Growing up on an island in the middle of the Pacific Ocean, I knew no one in the film industry, nor did I have connections to anyone who knew anything about getting into film.
Not knowing I was homeless (or houseless as we say in Hawaii) the beach and the jungle was my theatre. I was never really exposed to television or movies and didn't start going to the theatre until my aunt started working at one when I was around 10. We'd have family days where my cousins and I could watch movies for free. That's where the obsession with big giant screens, Dolby theatre surround sound, cinematic imagery, and stories began.
From then on, I became fixated on electronics. If I wasn't surfing or being a troublemaker, I was hanging out in Radio Shacks, Rent-A-Centers, and Circuit City. Tinkering with the functions of musical instruments, computers, stereos, and home theater systems was how I discovered the general grammar of digital technics. Studying visual cues as sound design traveled in sync all around me while viewing display movies until store closings were my film lectures. Watching films on big screens with surround sound, was lightyears away from the experience of seeing broadcasts out of a round box knob turning tinfoil antennae machine that caught four channels. Scrambled snowy sitcoms, westerns, and the evening news of a society synced into the same programming was the analog experience. Any TV sets or speakers people threw out, or car stereos I could wrench from a scrap yard I'd collect, strip down, and put back together. I'd nerd out on circuit boards and connect anything with wires, sometimes tripping the circuit breakers. I would create my home theatres with a daisy-chained wall of 6x9s and 15-inch subwoofers. For fun, I'd power my systems with car batteries, a 1000-watt Pioneer amp, and a Clarion car stereo tape deck that I'd Jerry-Rigged with a CD Walkman. I would bump everything from Bone Thugs to Metallica on that setup. It rocked the neighborhood, and it was awesome!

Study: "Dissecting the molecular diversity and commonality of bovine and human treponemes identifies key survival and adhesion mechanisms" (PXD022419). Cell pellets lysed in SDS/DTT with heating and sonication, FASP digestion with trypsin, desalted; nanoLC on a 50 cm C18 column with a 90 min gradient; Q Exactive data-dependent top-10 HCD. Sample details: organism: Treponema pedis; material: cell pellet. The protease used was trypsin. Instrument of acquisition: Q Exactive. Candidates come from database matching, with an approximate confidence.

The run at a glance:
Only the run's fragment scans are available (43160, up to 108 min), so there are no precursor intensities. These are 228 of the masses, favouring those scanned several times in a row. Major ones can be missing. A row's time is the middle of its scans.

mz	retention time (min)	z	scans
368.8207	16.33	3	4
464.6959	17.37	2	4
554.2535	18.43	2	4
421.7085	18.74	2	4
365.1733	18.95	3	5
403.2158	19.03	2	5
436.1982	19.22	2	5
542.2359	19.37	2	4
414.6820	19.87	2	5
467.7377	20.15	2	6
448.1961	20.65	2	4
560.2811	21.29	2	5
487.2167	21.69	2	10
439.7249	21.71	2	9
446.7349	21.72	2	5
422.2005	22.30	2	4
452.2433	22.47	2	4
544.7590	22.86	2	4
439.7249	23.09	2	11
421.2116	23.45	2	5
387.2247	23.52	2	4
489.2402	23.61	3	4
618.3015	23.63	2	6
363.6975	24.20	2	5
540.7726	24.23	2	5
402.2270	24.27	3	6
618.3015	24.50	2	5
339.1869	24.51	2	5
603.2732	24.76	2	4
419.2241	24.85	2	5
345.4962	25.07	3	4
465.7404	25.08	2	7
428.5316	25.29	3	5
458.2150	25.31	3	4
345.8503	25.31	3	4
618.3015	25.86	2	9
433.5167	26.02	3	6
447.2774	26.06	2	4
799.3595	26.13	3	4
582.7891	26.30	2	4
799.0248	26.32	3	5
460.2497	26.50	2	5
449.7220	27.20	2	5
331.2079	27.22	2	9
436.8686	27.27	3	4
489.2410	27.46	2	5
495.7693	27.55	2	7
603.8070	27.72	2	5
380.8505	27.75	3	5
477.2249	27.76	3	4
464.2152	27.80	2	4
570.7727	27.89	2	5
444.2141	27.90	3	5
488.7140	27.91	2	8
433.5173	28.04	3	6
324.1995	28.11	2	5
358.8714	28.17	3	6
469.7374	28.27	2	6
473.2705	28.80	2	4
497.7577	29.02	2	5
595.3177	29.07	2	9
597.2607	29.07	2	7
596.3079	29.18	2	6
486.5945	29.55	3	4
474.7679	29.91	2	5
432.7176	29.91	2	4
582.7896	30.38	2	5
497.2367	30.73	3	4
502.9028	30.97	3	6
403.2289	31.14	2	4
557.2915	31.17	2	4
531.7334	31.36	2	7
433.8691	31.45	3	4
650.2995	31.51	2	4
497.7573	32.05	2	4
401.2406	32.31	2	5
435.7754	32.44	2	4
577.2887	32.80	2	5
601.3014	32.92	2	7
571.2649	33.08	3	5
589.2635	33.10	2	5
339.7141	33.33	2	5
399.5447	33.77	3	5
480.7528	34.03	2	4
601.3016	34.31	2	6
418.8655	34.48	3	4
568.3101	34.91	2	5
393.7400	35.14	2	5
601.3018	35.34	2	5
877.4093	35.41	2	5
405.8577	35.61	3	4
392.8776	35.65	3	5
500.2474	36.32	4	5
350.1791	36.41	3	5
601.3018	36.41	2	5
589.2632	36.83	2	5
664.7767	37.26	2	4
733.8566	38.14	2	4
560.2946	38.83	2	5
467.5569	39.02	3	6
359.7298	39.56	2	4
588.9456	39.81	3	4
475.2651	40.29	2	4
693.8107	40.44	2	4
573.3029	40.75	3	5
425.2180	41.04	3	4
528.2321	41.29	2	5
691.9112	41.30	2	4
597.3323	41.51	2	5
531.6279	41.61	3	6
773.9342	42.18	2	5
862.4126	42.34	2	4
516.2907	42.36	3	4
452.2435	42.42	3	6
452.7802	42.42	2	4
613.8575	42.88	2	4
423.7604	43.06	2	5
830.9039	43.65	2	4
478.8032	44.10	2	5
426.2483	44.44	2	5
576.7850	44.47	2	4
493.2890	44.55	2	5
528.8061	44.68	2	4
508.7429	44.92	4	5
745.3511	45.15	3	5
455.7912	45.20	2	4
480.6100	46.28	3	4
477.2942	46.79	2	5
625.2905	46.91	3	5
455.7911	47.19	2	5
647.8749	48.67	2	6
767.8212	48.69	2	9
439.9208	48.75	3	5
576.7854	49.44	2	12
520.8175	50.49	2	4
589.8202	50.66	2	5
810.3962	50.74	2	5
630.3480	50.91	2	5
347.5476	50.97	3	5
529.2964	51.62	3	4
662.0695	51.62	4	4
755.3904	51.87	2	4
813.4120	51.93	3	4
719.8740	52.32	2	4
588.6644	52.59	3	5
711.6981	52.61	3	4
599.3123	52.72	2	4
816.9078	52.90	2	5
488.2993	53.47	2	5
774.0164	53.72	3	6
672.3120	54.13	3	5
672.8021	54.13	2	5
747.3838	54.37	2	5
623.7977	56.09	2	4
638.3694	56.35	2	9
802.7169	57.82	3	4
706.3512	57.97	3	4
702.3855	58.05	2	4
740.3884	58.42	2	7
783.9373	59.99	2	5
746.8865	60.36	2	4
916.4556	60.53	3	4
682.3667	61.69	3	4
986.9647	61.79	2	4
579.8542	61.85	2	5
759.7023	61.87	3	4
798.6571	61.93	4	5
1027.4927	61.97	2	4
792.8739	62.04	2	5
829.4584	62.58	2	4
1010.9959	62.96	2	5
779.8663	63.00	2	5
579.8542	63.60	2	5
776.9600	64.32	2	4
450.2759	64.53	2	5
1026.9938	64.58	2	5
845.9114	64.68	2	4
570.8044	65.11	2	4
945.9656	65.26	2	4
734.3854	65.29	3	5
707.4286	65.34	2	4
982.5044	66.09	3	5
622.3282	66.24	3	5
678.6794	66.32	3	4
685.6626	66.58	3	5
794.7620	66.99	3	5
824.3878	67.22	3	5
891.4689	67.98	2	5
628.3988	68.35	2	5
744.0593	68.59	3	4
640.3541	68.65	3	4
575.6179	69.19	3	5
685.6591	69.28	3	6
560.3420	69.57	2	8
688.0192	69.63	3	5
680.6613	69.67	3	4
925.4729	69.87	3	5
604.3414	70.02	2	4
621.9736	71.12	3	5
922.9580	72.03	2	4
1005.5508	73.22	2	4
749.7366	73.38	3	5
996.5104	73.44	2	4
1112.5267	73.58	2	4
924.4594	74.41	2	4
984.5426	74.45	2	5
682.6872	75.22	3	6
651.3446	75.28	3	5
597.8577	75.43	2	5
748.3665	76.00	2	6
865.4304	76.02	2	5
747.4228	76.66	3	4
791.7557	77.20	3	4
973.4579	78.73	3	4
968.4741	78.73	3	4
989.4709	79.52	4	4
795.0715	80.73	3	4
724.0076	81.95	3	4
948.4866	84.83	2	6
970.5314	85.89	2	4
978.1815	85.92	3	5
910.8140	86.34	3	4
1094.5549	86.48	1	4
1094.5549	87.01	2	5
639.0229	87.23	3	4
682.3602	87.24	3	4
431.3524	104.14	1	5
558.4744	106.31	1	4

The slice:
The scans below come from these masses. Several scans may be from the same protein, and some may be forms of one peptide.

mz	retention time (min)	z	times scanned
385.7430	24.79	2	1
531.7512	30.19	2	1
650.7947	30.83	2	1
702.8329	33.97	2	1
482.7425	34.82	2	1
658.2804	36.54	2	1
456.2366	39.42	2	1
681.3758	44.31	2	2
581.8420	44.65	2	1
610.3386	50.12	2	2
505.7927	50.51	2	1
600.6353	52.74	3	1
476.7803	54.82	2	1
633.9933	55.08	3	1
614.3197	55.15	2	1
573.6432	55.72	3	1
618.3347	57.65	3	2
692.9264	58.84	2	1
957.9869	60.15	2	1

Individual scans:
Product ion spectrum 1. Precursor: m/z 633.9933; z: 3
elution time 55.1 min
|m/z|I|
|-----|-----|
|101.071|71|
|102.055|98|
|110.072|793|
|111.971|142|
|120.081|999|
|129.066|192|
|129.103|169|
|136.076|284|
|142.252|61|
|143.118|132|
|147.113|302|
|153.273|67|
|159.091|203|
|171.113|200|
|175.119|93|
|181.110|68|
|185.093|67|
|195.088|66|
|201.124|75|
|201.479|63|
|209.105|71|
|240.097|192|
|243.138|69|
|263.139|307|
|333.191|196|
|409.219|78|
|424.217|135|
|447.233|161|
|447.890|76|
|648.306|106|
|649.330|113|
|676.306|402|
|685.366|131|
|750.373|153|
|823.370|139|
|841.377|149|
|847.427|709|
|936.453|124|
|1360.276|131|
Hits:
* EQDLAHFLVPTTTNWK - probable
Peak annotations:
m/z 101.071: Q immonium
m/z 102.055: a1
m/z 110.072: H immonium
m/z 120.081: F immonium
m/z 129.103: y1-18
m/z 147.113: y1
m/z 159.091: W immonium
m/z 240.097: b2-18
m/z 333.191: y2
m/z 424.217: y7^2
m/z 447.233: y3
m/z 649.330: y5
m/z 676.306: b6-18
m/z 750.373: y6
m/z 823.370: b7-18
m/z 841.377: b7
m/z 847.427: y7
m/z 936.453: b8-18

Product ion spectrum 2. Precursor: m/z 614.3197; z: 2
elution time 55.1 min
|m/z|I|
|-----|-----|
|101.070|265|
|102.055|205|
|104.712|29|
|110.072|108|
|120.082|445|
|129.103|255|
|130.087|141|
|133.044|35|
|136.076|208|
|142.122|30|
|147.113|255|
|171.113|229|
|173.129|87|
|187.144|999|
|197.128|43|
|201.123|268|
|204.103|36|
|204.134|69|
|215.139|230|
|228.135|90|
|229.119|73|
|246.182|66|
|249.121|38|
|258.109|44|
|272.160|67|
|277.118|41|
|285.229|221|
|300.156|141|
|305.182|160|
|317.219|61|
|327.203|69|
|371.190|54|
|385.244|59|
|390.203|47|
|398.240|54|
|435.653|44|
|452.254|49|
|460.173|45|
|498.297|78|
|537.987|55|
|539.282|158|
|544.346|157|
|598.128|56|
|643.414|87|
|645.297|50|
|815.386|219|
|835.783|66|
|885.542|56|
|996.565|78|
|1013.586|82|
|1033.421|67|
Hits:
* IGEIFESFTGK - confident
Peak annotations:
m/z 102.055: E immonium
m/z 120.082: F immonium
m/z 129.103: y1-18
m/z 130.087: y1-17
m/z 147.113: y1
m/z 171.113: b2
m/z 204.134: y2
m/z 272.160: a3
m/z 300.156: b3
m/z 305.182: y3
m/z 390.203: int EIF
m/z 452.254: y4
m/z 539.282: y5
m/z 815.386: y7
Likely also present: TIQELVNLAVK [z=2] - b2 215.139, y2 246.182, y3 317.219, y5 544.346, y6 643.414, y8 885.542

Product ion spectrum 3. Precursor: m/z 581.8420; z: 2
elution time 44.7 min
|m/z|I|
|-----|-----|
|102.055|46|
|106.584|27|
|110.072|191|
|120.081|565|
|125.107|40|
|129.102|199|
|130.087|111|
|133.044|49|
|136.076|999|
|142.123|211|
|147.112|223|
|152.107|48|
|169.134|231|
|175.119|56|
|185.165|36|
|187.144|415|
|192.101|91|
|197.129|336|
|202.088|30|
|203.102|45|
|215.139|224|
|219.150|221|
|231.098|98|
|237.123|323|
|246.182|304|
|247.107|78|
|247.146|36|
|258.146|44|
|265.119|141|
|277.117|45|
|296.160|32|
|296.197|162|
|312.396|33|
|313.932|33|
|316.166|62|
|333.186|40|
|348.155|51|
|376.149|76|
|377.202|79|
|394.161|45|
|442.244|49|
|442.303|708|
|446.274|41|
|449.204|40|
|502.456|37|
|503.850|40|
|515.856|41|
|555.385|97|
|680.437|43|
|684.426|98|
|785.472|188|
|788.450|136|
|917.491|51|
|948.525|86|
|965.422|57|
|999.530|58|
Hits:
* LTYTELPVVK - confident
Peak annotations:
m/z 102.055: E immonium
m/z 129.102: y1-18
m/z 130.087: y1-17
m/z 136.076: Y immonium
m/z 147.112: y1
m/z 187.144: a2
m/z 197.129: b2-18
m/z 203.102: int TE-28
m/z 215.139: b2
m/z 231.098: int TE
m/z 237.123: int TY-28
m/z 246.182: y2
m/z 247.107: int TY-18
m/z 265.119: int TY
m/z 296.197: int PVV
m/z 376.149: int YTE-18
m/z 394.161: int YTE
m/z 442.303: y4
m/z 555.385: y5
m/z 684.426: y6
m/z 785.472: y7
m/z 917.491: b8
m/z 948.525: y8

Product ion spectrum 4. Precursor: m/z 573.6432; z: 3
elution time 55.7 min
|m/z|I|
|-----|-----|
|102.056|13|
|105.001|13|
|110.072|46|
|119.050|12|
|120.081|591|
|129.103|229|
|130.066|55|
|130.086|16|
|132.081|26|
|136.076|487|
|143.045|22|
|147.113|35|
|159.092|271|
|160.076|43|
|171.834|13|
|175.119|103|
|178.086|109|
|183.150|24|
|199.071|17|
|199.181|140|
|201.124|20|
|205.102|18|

Eventually, I was able to create decent home theatre systems from scraps. One day my uncle Thomas, a grouchy fisherman, was throwing out his family's Commodore 64, and I had to have it. For those of you younger millennials that don't know what that is its a computer. Up until that point, I hadn't come into much contact with computers. Aside from the ones in stores, at a friend's house, library class, or my aunty Patty's weird husband's Acer Aspire. "Hackers" had come out on VHS at this point, and I had a dubbed bootleg version from one of my childhood friend's mom who'd rent movies and (tape) them for her kids and neighbors. 'Angelina Jolie' convinced me that "The Net" was the future so I couldn't wait to plug in my hand me down Commodore 64 and start hacking "The Net." Of course, that's not how the internet worked back then, but I did get to play some Pac-Man.
Not really knowing how computers worked or how films got made, I imagined that someday I'd make a movie come out of such a thing. I went on to become an Oregon Trailblazer, Scorched Earther, DOS Gamer, and a pretty decent Napster user. Y2K didn't happen, and a few more years went by until I finally started to think about filmmaking. I remember one day after football practice, my sisters had to go to Walmart, and this was back when there used to be Borders Bookstores. I'd hang out and read for hours or listen to music while the girls did their thing. I went to the photography and film section of the store and looked for books on screenwriting. At the head or tail of a tv show, or film I'd see, script by, screenplay by, or written by, in the credits and it stood alone like a director's credit. Things start on paper, so I thought that writers made movies. I found a book that seemed like it would make me into a Hollywood buff and bought it. I don't remember who the author was, but his book was about to change my life. It was in the preface of the book, the very first paragraph that the writer said, "If you want any control over what a film looks like, don't be a writer. Be an Editor." I put the book down and never read another page.
~ See resume for bullet points, projects, and explore my portfolio.